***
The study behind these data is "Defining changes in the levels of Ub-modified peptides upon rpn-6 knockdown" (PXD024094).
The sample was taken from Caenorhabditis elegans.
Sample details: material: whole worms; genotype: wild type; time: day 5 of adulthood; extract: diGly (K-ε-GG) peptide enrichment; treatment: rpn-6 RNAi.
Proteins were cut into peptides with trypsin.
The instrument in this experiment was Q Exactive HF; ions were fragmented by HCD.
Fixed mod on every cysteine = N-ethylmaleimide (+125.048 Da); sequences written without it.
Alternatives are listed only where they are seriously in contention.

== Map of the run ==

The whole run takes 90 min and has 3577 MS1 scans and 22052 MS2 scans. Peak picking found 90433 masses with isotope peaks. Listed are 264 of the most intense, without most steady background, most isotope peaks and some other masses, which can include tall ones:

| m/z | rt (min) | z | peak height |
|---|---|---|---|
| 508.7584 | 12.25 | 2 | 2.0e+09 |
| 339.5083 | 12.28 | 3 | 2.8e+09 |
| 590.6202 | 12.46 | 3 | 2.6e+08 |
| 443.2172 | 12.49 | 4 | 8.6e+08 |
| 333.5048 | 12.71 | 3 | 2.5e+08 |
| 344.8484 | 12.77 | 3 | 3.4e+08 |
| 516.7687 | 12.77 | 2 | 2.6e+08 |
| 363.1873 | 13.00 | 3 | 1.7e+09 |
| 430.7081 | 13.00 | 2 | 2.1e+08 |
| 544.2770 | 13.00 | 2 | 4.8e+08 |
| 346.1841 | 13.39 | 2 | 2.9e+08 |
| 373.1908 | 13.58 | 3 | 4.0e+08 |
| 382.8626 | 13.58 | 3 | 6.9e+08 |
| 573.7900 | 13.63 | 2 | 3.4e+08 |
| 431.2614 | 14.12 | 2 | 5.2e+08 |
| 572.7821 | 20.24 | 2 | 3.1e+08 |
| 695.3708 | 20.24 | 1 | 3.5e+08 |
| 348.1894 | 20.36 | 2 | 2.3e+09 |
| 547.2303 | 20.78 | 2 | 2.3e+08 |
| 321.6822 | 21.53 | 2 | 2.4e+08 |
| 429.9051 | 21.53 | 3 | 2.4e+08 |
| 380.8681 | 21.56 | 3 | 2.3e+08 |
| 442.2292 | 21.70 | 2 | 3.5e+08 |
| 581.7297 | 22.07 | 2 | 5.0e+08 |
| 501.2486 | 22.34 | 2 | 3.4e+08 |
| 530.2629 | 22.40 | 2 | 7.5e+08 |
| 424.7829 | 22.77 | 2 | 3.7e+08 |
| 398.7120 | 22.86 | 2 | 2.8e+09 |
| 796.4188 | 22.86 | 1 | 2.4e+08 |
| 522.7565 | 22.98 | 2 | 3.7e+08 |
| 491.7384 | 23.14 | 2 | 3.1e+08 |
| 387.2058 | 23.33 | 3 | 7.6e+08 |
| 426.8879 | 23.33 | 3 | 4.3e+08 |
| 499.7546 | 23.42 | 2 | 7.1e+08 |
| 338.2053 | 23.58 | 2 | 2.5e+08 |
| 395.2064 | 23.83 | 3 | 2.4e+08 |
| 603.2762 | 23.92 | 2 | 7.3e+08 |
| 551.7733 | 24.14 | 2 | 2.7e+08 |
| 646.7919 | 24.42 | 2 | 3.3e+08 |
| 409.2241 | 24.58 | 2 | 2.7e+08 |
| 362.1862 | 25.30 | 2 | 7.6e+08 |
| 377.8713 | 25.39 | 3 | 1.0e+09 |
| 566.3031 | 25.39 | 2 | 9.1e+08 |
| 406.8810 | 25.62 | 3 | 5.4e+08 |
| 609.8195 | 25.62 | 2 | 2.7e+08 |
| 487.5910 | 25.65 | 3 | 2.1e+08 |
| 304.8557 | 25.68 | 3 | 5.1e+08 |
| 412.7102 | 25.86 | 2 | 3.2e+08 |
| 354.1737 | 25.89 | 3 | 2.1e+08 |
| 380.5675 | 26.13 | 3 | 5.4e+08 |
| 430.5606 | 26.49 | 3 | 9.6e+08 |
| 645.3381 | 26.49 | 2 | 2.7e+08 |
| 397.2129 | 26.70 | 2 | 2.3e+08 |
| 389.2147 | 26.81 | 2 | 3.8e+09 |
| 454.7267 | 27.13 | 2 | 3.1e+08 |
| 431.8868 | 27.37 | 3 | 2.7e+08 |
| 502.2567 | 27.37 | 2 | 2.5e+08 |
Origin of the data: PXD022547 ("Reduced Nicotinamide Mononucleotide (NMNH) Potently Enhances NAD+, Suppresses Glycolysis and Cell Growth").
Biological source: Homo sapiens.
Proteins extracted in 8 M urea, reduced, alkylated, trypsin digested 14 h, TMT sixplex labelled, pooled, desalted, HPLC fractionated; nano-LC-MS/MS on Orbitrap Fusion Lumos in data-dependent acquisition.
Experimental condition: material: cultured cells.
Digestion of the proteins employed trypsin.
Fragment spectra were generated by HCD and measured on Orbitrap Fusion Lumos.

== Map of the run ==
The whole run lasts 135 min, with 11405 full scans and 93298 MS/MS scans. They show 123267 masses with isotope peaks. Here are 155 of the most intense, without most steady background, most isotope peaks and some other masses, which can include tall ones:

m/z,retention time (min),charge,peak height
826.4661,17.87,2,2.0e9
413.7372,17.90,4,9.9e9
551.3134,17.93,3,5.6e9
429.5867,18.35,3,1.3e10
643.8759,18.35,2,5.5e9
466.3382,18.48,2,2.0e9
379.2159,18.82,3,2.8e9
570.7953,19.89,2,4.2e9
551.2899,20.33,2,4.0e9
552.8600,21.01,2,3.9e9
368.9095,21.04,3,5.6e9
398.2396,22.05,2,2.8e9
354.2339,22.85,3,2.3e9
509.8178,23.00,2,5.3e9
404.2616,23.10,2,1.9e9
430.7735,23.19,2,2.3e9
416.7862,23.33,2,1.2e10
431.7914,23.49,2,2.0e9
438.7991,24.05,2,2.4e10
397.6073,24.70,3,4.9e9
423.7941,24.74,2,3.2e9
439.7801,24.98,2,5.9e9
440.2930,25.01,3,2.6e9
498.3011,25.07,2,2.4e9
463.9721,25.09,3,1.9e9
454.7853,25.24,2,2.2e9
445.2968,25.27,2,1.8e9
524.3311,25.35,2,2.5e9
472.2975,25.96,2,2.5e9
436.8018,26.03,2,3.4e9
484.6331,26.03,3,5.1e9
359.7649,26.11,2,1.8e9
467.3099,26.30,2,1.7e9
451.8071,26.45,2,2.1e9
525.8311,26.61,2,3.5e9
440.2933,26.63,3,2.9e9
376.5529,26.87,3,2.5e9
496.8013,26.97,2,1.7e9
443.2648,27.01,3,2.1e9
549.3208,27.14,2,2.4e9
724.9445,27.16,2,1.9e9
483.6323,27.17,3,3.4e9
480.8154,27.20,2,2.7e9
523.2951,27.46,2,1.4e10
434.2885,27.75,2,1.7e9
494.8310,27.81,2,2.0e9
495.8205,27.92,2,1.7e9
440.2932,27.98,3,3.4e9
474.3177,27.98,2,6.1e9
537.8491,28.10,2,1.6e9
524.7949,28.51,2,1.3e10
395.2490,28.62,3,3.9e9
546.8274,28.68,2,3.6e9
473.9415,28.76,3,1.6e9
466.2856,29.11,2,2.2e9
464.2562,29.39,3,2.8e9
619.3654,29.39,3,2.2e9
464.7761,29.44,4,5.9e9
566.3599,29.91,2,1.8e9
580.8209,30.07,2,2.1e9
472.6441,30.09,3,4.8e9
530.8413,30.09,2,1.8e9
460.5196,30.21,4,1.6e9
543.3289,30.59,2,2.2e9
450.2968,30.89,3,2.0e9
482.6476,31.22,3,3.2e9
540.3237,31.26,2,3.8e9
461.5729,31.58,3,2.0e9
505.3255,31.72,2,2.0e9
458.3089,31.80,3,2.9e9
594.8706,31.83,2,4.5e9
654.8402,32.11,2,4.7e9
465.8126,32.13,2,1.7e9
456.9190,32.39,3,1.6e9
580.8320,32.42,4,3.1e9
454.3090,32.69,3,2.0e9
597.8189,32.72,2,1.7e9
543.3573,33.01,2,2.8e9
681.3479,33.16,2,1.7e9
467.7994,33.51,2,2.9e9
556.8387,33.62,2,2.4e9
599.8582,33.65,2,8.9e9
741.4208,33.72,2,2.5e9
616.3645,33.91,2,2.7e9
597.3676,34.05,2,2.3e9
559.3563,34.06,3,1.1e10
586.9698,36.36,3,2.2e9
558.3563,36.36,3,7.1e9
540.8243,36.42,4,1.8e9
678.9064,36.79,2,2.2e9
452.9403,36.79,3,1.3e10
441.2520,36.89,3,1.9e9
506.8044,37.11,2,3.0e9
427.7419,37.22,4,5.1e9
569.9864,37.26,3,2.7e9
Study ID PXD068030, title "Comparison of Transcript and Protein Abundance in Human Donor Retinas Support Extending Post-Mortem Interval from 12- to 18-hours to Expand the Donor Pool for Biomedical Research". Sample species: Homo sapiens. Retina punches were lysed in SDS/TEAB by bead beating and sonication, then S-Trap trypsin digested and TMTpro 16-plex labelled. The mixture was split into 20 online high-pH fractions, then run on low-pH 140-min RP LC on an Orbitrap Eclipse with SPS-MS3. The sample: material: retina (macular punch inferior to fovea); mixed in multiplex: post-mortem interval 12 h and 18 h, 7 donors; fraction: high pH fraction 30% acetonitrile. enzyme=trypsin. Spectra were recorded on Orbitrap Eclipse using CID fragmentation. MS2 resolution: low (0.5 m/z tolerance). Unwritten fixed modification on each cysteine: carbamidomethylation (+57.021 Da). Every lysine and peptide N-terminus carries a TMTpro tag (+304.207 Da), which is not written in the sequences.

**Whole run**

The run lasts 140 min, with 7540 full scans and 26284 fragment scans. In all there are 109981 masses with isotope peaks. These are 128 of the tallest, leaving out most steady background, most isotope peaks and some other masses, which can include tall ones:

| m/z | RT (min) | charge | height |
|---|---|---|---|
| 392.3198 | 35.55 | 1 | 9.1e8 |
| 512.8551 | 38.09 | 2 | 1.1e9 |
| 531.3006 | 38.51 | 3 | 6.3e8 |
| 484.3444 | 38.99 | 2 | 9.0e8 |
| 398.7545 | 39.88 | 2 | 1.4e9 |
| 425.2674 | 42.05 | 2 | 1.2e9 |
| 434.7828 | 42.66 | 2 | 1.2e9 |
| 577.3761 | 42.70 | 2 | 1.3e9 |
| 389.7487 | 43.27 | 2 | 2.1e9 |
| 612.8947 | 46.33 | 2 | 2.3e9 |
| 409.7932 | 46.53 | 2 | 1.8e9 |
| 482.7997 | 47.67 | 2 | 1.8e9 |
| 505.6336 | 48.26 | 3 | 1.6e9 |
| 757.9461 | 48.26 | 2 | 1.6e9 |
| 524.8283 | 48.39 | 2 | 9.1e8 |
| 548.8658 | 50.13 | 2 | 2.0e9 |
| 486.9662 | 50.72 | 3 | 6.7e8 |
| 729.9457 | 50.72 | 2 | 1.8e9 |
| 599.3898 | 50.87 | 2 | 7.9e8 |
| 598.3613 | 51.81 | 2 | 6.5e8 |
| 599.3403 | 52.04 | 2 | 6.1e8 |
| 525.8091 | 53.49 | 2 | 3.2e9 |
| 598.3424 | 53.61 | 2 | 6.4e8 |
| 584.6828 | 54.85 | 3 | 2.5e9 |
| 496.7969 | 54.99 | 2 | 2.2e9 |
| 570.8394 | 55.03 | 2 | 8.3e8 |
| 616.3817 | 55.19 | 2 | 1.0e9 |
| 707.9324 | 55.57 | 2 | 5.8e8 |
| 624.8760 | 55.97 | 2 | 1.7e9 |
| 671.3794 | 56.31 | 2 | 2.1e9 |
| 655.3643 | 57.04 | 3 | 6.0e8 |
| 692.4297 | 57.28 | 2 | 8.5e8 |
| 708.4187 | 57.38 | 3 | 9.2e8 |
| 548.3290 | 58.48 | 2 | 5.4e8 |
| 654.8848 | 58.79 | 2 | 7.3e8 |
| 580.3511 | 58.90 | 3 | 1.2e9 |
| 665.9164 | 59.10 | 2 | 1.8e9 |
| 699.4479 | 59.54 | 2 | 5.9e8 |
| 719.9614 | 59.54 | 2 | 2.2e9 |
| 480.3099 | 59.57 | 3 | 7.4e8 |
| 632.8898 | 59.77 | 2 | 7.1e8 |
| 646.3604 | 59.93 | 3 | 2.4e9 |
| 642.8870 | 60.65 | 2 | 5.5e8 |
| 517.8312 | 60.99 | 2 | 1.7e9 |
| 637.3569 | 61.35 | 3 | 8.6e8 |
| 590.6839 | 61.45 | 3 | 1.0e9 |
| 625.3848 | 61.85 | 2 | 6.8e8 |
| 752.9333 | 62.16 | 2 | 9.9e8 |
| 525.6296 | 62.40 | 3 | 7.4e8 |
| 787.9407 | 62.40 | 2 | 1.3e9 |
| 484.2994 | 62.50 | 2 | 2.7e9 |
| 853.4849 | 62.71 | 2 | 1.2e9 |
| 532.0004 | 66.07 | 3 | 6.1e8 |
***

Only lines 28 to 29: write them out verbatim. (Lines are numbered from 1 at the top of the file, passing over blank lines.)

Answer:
| 695.3708 | 20.24 | 1 | 3.5e+08 |
| 348.1894 | 20.36 | 2 | 2.3e+09 |